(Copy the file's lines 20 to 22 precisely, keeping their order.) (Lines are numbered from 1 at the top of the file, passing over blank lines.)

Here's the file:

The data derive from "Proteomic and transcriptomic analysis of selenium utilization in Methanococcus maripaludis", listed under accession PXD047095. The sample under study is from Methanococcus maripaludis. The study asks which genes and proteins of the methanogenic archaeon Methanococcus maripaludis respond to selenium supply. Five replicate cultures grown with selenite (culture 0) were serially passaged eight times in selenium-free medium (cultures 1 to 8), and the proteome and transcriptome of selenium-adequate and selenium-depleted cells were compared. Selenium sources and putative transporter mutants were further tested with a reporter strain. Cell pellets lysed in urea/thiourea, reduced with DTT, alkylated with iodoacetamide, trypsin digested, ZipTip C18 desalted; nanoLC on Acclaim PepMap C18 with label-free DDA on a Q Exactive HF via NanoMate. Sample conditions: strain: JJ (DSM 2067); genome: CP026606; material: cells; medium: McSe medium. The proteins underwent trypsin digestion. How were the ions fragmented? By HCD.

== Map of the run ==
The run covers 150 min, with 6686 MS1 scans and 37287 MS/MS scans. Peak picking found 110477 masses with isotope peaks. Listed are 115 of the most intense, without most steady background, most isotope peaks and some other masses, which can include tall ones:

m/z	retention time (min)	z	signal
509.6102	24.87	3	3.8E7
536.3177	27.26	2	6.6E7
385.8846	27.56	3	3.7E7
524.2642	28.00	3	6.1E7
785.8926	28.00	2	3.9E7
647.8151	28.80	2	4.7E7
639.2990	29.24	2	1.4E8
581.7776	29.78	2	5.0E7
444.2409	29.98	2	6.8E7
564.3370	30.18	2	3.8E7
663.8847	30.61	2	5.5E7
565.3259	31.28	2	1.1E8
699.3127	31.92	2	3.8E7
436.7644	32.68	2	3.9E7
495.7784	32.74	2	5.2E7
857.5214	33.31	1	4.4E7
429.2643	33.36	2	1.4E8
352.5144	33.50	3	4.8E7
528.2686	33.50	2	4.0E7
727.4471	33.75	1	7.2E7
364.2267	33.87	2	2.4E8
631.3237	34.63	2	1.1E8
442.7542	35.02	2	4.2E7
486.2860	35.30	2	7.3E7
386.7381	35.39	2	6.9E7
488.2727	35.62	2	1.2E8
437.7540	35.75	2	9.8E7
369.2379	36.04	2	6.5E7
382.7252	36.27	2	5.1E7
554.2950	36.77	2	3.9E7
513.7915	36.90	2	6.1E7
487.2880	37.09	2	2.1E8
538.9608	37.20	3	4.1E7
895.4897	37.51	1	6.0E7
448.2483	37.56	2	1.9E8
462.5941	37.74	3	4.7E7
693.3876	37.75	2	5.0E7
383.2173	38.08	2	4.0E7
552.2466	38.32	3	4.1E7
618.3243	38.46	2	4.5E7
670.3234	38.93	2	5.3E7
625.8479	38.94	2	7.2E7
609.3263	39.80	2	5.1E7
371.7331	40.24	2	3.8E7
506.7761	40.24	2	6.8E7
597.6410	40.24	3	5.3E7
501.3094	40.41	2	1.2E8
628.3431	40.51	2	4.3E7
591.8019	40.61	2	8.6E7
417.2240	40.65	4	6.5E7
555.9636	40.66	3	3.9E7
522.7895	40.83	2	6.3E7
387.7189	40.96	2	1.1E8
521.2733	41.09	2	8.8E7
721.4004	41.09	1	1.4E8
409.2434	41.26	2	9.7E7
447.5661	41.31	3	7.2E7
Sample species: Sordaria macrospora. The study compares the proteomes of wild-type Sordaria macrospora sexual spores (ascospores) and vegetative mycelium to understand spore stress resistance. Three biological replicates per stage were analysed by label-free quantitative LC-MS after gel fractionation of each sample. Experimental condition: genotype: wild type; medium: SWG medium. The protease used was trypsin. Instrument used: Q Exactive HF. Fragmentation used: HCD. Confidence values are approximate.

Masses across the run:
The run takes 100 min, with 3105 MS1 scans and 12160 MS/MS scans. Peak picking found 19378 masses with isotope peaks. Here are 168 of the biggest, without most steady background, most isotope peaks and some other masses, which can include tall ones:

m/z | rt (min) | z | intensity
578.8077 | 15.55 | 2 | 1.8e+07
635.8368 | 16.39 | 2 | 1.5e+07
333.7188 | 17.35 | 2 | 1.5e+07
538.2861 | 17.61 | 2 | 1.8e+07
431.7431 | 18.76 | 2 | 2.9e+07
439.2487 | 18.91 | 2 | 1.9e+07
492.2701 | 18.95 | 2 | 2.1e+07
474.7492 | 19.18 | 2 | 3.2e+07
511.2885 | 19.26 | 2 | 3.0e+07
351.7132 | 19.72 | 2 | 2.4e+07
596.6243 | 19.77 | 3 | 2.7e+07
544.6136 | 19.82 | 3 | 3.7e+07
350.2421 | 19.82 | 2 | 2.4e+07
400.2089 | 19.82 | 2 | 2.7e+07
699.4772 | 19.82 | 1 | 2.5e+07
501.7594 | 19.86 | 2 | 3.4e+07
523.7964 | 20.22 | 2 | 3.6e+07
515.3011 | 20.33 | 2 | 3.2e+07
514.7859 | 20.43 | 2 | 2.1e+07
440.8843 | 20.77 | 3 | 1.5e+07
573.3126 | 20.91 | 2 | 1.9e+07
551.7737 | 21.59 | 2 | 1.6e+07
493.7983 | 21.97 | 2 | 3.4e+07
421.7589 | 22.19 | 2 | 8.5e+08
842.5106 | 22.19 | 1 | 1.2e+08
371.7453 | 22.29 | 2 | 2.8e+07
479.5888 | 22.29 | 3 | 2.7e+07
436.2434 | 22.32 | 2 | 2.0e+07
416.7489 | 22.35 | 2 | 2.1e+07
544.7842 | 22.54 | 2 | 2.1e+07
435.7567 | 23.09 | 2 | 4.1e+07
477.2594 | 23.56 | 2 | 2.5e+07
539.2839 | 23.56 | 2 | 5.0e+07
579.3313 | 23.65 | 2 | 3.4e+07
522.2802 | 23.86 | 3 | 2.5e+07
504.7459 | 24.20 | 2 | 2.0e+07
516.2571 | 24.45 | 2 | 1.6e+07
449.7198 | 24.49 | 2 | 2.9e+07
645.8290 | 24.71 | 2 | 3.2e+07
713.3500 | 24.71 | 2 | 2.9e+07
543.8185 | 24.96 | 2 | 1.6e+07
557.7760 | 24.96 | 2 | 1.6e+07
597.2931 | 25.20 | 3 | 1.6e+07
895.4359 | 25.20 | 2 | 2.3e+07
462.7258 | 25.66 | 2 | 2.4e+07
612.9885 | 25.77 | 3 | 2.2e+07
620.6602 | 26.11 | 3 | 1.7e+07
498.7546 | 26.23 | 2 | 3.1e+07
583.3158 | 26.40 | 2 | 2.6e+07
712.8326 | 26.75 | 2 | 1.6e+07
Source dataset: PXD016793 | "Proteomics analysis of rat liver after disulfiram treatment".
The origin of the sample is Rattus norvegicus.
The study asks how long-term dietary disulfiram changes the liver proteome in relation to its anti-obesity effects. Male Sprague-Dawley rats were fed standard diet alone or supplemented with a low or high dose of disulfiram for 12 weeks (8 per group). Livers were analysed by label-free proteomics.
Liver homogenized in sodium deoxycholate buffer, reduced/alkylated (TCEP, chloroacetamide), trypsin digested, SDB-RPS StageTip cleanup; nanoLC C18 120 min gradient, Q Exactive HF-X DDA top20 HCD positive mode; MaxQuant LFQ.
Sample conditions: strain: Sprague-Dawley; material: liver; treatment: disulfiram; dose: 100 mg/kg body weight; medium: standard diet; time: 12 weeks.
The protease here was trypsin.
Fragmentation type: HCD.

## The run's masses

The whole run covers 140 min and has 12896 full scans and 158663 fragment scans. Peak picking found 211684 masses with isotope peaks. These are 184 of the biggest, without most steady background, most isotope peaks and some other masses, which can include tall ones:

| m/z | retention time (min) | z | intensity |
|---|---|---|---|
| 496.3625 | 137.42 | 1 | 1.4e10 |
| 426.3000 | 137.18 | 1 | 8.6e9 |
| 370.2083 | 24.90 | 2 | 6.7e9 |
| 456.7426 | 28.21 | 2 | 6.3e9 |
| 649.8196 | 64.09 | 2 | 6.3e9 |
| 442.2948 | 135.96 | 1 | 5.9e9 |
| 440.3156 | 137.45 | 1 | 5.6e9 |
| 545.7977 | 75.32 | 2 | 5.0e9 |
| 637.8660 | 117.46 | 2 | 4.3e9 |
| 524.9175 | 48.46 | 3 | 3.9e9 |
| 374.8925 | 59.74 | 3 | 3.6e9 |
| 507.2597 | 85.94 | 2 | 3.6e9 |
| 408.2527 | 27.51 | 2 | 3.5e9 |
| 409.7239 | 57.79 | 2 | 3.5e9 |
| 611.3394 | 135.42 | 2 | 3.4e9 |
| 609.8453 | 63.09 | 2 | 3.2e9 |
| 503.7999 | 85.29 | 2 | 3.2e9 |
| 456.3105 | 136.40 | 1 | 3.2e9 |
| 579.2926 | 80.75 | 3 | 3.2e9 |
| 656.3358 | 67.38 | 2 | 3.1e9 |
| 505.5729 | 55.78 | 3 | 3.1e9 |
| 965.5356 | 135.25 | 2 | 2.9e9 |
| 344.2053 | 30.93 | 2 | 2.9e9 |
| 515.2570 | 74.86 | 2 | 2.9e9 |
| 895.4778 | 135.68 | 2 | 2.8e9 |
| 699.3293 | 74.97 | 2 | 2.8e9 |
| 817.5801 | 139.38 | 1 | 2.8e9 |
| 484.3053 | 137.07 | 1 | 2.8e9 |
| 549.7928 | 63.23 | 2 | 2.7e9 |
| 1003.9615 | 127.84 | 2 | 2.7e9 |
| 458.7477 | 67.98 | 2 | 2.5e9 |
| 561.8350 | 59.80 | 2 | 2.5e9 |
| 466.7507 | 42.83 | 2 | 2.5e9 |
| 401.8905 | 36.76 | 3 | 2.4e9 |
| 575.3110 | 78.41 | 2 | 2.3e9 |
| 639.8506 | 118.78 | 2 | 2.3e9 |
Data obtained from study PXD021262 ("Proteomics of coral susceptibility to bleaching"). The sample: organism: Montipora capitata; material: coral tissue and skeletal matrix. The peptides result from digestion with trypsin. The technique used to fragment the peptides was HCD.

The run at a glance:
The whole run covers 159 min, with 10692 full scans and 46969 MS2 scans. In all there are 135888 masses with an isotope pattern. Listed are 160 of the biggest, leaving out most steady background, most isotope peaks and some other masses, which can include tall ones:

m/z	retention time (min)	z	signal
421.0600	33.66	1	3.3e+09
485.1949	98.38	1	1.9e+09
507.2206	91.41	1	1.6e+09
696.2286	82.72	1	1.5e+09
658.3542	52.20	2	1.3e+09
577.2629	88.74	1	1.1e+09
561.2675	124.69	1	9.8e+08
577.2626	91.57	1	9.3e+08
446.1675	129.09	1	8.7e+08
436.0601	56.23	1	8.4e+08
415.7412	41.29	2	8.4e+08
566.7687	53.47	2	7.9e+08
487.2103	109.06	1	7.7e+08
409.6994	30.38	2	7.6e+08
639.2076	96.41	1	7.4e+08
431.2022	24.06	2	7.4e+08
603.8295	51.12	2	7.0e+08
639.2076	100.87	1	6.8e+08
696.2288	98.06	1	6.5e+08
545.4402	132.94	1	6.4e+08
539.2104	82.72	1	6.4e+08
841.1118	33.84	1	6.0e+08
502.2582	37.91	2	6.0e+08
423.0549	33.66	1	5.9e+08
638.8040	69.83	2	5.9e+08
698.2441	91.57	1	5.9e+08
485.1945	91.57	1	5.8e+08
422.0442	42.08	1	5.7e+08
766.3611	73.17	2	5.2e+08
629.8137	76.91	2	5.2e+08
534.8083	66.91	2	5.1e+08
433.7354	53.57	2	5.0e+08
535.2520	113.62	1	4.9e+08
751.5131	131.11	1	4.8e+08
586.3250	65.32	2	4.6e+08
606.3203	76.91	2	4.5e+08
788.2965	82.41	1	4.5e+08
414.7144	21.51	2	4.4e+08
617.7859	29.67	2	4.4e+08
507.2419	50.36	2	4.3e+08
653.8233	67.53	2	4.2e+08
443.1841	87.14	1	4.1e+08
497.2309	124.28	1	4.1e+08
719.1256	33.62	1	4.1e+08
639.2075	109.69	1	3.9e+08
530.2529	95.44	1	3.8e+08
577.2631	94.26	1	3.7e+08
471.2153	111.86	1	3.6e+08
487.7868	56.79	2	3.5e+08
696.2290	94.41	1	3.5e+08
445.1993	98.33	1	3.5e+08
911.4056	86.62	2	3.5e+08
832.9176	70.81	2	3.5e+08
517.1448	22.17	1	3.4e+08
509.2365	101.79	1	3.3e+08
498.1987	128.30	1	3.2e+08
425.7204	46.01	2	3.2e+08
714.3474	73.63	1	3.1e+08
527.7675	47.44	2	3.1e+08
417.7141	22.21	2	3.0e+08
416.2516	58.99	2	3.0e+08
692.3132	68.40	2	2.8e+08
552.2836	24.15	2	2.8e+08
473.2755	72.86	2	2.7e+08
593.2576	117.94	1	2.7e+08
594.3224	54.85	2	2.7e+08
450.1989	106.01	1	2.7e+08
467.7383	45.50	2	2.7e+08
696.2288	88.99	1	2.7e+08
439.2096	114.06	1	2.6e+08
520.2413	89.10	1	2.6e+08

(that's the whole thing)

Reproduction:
857.5214	33.31	1	4.4E7
429.2643	33.36	2	1.4E8
352.5144	33.50	3	4.8E7